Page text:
It’s been said that The Presbytery is a pastor’s union in that The Presbytery (not to mention The Board of Pensions) has salary requirements, vacation requirements and study leave requirements that ensure fair pay and benefits for our clergy.  While labor unions came into being in the mid-19th century to protect workers, care for Presbyterian clergy via special funds and minimum salaries predates labor unions by over a century.

In a perfect world, employers would pay workers fairly, give them time off, and offer them health insurance and a pension.  But our world is not perfect.  Sadly, we’ve needed labor unions to ensure fair pay, time off and other benefits.

In a perfect Church, the congregation would pay church workers fairly, give church workers time off, and offer health insurance and a pension.  But – God knows – the Church is not perfect.  Sadly, we’ve needed the Presbytery to ensure fair pay, time off and other benefits.

Many of our congregations struggle to pay the clergy minimum because they simply do not have the capacity to do so.  I know that in 30 years of professional ministry, I have earned the Presbytery minimum in 25 of those years – and my salary took the largest percentage of the annual church budget.  But I’ve also noticed – both as a parish pastor and now as a Presbytery staffer – that some churches either:

  1. Do not understand the life of a pastor (and why – for example – a pastor needs a sabbatical every 5-7 years) and/or
  2. Hope to get church staffers for cheap.

This goes for church musicians, educators, administrators, and sextons as well as clergy.

  • We hire “directors” instead of pastors because we can avoid paying the Presbytery minimum salary and benefits.
  • We avoid paying secretaries and music staff full-time salaries to avoid paying the health care and pension benefits that are required for FT employees.
  • We seek the less expensive staffing.  I was asked during conversations with my first church why I needed $14,000/year (the minimum) when I had earned only $8000/year as a hospital chaplain because I “seemed to be doing just fine with $8000.”  We had to convince them to pay me the minimum, and to be fair, many of the parishioners received surplus cheese handouts from the US government.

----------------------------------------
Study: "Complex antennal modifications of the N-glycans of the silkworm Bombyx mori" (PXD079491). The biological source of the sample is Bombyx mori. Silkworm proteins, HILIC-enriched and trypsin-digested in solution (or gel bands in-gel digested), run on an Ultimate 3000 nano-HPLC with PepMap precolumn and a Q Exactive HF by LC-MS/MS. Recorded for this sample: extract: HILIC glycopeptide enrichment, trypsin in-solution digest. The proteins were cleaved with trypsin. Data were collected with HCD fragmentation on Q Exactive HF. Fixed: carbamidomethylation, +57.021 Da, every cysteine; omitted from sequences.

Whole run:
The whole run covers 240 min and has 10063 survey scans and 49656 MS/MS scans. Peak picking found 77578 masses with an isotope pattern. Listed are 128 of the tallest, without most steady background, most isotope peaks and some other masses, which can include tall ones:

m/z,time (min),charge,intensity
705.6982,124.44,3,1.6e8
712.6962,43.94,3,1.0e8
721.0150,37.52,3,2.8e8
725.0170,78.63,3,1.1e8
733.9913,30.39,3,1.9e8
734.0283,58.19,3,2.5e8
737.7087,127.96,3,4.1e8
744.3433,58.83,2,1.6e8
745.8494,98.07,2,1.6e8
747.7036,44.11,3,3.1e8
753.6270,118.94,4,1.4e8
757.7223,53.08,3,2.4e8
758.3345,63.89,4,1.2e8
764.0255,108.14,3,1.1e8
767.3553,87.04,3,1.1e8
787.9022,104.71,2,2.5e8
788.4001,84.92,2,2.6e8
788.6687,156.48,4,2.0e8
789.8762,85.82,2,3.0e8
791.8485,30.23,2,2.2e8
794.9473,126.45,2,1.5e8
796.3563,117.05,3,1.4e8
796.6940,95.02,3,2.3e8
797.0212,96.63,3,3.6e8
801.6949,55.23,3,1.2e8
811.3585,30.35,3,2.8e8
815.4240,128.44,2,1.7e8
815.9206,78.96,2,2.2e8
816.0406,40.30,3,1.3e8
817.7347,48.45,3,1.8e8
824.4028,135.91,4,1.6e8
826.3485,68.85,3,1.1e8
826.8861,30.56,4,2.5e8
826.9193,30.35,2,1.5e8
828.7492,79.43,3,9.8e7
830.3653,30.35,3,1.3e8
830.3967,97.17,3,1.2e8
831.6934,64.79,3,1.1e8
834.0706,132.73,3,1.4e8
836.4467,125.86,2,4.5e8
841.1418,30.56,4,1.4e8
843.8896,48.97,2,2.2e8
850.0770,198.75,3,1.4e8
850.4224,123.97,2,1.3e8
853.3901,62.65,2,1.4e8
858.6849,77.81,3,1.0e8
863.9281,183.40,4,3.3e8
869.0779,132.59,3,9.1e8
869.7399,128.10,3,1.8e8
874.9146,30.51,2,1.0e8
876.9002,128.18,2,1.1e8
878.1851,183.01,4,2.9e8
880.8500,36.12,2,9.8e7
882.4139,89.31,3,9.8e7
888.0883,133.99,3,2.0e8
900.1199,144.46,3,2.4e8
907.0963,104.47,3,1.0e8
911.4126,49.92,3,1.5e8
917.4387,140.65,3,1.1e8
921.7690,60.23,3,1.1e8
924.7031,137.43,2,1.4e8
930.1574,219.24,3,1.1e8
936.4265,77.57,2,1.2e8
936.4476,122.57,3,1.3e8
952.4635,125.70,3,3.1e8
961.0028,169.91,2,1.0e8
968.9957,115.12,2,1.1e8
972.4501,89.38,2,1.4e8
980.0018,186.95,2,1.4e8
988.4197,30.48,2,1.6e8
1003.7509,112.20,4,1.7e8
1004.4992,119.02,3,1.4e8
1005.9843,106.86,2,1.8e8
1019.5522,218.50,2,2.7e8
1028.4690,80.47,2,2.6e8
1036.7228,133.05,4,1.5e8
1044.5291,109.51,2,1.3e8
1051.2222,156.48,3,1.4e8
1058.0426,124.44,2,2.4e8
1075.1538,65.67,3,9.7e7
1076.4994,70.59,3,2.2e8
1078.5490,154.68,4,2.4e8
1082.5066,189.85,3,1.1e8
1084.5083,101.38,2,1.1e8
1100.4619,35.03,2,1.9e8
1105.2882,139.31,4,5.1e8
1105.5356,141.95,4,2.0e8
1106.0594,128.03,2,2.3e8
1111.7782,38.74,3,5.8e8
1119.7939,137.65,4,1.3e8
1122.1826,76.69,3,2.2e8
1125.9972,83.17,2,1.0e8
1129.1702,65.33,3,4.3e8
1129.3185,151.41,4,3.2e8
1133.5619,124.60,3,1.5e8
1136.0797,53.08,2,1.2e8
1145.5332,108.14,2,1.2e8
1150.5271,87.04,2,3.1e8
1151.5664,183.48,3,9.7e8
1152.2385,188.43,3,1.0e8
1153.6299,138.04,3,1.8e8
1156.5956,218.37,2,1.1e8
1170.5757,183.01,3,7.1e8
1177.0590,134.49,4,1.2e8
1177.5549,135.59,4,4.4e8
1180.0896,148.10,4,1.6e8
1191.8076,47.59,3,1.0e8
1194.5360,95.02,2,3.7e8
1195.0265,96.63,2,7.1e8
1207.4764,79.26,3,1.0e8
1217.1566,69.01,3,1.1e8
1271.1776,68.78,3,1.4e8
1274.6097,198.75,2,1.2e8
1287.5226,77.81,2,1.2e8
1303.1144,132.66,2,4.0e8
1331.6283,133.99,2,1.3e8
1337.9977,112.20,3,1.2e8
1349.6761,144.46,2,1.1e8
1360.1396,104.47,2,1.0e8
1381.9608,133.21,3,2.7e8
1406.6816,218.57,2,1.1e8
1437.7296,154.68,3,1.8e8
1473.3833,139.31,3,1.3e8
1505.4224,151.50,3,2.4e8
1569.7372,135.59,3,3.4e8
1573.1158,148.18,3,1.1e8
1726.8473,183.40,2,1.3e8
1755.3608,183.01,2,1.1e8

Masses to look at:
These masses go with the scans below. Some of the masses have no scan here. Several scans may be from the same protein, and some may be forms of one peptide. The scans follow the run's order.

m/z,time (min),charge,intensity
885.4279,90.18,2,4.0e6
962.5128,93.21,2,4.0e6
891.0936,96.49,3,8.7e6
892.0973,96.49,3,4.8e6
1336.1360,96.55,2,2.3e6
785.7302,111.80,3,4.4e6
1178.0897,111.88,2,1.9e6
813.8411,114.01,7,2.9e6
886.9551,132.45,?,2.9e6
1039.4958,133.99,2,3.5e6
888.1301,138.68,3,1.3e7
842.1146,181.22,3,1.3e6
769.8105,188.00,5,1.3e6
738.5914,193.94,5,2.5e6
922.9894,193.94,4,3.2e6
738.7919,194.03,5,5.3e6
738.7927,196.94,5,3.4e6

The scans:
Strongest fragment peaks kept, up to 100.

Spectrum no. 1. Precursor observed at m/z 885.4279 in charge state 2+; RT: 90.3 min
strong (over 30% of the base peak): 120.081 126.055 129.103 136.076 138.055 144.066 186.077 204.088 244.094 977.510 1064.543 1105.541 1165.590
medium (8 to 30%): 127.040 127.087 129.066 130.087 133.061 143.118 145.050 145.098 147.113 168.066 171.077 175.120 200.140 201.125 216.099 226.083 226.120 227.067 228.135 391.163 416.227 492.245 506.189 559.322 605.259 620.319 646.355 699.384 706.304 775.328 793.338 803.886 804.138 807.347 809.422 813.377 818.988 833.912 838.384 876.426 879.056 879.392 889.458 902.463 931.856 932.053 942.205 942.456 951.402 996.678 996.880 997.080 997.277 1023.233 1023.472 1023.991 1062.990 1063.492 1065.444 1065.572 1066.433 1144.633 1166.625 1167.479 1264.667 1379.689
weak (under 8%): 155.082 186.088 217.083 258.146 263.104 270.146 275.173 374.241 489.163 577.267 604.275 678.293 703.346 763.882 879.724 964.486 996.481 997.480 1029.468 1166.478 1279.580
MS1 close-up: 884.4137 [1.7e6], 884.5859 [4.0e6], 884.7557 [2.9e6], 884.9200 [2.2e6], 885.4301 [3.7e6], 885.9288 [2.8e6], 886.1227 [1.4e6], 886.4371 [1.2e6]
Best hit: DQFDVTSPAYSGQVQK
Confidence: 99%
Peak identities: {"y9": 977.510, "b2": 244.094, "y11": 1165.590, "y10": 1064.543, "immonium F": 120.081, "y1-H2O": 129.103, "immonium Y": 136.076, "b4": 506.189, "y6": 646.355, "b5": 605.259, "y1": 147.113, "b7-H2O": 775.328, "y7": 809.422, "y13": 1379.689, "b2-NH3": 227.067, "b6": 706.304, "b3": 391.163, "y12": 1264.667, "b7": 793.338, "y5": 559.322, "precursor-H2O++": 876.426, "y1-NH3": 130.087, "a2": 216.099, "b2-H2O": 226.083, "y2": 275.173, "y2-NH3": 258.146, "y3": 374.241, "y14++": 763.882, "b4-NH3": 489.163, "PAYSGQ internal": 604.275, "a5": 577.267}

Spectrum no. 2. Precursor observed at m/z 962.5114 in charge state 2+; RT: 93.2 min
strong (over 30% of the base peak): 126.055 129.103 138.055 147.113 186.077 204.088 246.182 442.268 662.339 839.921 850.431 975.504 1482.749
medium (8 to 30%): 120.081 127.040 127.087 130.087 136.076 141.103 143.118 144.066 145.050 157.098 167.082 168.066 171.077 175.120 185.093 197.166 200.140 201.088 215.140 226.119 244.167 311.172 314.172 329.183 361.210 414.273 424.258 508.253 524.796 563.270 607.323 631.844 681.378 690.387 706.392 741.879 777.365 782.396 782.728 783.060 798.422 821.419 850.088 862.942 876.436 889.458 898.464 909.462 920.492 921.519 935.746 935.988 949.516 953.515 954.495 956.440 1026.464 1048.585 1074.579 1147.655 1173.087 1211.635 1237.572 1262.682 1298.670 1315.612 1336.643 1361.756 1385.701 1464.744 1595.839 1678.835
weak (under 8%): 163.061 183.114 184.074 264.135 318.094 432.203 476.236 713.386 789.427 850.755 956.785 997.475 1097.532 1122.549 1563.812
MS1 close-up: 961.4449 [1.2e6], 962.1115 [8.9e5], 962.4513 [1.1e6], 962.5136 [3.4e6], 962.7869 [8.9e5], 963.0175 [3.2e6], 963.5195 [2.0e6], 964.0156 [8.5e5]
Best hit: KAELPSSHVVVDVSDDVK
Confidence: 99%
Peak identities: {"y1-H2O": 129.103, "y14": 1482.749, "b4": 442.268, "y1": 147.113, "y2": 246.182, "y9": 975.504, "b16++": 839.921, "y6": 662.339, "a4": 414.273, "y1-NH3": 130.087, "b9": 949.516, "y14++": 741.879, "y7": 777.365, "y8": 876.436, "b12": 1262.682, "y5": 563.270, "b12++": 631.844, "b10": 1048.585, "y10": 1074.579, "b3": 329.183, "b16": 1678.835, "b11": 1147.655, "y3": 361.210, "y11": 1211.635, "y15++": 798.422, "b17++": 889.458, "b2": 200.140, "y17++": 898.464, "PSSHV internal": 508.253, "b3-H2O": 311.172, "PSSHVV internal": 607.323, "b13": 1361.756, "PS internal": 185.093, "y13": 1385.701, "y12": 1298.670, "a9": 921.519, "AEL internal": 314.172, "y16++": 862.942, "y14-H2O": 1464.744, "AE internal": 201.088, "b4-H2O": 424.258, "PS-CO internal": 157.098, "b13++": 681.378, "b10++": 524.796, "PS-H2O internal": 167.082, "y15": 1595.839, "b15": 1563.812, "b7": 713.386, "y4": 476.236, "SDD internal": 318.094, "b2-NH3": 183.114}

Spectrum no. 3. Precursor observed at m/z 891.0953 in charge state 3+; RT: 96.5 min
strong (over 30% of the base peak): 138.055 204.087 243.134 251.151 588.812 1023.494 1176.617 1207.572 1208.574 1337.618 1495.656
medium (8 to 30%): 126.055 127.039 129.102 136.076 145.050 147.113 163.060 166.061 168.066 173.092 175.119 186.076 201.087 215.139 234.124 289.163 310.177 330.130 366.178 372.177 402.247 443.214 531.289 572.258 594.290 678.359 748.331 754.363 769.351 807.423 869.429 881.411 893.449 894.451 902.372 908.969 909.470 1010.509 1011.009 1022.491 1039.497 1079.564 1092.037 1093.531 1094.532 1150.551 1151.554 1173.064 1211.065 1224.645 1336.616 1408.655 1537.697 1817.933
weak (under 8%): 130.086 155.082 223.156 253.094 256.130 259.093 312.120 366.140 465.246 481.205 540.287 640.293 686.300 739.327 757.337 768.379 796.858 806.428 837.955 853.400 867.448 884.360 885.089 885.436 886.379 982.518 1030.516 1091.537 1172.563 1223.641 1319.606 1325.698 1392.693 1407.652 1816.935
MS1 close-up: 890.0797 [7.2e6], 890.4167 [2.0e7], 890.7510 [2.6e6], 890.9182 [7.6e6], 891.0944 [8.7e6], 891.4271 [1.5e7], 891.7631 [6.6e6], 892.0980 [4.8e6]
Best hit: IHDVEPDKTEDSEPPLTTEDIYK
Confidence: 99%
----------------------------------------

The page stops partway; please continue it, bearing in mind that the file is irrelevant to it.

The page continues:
• Clergy women still earn less than clergy men on average.

The truth is that there is huge disparity in terms of clergy salaries.  Heads of Staff of large churches often earn twice or three times what the Associate Pastors earn.  There could be reasonable and not-so-reasonable factors involved.

Those who serve in rural or inner city congregations with a higher incidence of unemployed or underemployed parishioners earn less because their congregations simply cannot possibly pay more than the minimum salary, and often cannot pay that minimum at all.

And finally – something on my mind as I can see retirement in the not-so-distant future – there are huge financial incentives for staying in active ministry after age 65 which can destroy a church that needs fresh leadership.  If a pastor needs to go at the age of 60 or 62, but plans to stay on through 70, the congregation may never recover from those years of stagnation.

I have no brilliant answers to remedy these concerns, but they are real.  And my hope is that someone smarter than I might address them on a national level.

In the meantime, I ask you in the parish to appreciate your church workers – from the person who vacuums the sanctuary to the person who preaches the sermon.  If we can’t pay them what they are worth, at least we can thank them for making it possible for us to gather as a community and grow in faith together.

*This question is asked of a congregation when installing a new pastor in the PCUSA.